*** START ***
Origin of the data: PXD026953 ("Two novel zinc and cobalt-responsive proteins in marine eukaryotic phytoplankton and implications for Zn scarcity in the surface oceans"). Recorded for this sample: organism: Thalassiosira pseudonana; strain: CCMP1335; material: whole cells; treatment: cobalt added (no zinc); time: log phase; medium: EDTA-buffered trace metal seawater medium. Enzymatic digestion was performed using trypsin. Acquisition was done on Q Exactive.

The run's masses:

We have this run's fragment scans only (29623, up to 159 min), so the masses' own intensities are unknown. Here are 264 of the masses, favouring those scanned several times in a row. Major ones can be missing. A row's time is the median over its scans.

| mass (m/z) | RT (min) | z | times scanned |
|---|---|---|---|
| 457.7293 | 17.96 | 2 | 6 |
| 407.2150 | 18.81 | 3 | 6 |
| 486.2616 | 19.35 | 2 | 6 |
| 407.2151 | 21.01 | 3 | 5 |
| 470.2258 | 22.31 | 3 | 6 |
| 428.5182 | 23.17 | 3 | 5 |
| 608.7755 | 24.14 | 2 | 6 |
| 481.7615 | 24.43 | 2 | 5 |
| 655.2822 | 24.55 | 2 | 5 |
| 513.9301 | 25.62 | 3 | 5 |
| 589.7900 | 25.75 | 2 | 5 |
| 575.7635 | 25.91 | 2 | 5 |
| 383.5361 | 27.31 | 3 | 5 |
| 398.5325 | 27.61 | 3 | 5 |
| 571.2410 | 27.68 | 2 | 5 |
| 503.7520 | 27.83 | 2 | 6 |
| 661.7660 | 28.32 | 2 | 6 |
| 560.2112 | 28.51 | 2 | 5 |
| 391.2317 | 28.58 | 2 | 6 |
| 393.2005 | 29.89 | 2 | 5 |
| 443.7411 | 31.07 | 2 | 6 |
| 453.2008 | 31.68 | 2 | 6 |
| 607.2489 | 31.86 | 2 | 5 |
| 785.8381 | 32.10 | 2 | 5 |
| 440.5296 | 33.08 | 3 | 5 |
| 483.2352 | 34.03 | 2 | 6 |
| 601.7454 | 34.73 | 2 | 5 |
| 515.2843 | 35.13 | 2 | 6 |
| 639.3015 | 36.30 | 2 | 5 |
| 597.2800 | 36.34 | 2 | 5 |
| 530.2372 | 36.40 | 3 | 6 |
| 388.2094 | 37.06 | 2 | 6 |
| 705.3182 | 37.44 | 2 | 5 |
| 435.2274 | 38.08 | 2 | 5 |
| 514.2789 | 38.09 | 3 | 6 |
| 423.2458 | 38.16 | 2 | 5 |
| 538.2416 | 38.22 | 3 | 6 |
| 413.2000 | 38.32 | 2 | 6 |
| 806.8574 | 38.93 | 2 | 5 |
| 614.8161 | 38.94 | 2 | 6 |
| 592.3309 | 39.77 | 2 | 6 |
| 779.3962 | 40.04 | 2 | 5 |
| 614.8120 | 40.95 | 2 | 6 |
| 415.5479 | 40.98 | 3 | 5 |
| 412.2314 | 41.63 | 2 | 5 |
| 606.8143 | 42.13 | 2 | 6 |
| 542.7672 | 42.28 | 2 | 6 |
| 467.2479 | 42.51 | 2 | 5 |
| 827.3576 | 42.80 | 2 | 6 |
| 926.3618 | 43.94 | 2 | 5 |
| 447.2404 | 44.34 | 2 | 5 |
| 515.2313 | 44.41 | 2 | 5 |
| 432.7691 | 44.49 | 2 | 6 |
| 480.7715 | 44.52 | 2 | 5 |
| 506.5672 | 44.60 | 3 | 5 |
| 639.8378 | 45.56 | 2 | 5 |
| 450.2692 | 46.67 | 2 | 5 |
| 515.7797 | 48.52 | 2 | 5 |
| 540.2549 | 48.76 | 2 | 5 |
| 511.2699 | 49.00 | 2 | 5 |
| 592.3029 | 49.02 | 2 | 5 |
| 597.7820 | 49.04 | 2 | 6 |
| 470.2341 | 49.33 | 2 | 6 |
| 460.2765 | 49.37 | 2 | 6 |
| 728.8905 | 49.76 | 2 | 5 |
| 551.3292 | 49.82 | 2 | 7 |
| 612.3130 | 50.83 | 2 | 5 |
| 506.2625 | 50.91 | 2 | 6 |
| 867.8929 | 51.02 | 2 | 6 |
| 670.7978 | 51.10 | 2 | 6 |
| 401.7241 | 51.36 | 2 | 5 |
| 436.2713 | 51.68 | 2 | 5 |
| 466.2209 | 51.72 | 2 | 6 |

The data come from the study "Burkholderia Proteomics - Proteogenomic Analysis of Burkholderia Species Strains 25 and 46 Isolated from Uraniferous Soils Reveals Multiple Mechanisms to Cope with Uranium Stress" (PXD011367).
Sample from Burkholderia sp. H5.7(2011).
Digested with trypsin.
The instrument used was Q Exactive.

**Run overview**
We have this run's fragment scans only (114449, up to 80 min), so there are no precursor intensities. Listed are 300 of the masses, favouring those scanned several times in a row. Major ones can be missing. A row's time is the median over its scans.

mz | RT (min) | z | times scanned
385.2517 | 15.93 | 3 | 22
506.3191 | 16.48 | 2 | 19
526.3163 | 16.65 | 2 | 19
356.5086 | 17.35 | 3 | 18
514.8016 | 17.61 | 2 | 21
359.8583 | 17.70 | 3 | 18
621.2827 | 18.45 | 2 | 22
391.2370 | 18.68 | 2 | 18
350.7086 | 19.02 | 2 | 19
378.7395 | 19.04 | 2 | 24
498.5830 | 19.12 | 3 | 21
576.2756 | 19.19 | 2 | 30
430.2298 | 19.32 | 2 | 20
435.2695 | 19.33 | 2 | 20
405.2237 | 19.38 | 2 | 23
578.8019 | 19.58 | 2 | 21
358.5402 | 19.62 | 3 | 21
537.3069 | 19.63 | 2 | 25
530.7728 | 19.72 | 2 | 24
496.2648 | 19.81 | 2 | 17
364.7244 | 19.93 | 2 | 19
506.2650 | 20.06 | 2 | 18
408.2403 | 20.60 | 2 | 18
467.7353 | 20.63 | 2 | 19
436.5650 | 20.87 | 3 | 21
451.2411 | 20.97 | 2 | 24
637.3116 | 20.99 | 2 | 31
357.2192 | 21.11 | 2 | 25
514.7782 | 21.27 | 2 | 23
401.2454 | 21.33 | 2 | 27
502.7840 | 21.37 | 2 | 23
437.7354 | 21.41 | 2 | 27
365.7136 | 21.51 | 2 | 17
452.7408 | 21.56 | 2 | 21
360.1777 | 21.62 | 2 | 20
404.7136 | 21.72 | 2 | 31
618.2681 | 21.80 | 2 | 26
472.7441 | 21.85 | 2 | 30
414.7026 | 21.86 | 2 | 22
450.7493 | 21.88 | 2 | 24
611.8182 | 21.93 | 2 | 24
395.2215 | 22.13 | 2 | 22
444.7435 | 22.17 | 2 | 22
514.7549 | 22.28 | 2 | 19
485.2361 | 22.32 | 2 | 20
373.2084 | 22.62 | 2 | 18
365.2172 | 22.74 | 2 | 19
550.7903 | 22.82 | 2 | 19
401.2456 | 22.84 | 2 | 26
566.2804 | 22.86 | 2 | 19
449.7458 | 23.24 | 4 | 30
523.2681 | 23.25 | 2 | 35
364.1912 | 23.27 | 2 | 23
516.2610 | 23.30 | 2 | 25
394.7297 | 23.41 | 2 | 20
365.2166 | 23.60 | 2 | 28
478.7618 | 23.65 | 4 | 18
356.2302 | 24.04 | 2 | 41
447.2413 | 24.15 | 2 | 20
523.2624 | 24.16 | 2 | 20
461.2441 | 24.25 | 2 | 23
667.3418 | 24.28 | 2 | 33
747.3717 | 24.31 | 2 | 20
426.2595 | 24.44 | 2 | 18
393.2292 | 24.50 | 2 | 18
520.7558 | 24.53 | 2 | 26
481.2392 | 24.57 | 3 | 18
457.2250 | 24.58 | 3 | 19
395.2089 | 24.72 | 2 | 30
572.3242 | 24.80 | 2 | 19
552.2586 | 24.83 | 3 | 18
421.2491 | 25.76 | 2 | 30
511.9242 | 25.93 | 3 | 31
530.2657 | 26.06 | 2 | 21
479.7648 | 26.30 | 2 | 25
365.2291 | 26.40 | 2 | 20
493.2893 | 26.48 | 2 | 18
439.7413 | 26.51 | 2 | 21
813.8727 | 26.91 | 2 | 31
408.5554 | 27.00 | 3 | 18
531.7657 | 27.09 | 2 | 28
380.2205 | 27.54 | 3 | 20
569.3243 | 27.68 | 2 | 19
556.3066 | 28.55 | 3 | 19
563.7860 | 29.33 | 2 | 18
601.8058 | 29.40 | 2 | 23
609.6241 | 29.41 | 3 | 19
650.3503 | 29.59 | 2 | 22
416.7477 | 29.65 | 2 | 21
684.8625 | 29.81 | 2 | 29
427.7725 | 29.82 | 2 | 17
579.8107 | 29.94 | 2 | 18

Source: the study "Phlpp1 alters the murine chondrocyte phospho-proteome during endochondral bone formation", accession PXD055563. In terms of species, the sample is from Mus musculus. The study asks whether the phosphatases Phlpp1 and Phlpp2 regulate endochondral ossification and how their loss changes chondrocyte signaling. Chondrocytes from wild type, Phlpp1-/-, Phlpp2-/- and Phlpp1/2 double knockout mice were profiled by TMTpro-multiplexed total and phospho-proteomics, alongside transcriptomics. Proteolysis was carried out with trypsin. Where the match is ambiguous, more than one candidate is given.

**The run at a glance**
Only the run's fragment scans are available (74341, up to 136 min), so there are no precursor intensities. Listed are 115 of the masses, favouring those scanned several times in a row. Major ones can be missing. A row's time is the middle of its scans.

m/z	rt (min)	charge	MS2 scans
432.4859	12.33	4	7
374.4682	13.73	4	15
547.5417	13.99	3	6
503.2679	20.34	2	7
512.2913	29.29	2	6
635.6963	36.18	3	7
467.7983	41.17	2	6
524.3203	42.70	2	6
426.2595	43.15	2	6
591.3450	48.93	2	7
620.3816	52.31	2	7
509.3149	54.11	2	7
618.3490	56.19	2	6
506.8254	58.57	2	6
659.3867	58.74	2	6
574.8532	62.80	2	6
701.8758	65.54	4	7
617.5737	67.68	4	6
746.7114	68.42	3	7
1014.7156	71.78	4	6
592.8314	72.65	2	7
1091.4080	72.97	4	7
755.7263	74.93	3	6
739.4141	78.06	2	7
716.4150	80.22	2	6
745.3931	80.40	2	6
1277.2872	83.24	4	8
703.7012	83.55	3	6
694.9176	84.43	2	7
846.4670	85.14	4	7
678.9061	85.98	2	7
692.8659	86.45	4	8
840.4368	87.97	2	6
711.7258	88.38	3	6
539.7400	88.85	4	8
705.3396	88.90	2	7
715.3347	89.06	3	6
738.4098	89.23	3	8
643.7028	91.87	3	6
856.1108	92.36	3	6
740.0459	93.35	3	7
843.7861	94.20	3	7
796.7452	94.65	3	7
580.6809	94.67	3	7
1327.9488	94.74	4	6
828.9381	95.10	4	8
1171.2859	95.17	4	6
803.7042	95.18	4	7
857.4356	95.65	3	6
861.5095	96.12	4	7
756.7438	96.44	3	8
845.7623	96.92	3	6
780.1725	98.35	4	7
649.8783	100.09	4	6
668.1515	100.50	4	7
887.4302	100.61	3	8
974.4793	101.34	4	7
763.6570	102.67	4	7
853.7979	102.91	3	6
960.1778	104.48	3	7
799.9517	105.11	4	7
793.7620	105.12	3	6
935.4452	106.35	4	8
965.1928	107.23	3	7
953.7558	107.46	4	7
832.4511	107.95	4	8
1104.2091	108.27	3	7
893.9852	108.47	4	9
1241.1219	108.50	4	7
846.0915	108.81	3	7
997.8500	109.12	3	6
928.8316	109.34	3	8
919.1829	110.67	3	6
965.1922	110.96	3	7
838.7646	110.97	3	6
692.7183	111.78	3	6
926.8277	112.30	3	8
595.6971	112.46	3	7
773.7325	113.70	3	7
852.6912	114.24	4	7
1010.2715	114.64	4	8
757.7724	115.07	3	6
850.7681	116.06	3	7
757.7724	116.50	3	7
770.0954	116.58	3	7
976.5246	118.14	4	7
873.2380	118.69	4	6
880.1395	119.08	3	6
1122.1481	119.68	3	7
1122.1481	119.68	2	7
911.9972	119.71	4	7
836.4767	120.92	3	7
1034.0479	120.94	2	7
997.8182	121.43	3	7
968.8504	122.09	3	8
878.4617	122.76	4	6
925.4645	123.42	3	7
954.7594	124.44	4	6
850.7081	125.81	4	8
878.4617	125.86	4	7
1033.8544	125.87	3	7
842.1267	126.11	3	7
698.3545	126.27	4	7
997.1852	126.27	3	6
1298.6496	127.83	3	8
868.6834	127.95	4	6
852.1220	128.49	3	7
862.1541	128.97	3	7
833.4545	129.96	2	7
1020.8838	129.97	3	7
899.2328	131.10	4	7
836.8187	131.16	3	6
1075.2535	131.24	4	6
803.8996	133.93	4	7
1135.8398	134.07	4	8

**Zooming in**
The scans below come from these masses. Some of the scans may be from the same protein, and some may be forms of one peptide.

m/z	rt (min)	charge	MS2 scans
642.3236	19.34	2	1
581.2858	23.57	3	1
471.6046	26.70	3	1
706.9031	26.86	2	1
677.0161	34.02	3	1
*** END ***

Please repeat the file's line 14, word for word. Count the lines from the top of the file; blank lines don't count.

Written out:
| 655.2822 | 24.55 | 2 | 5 |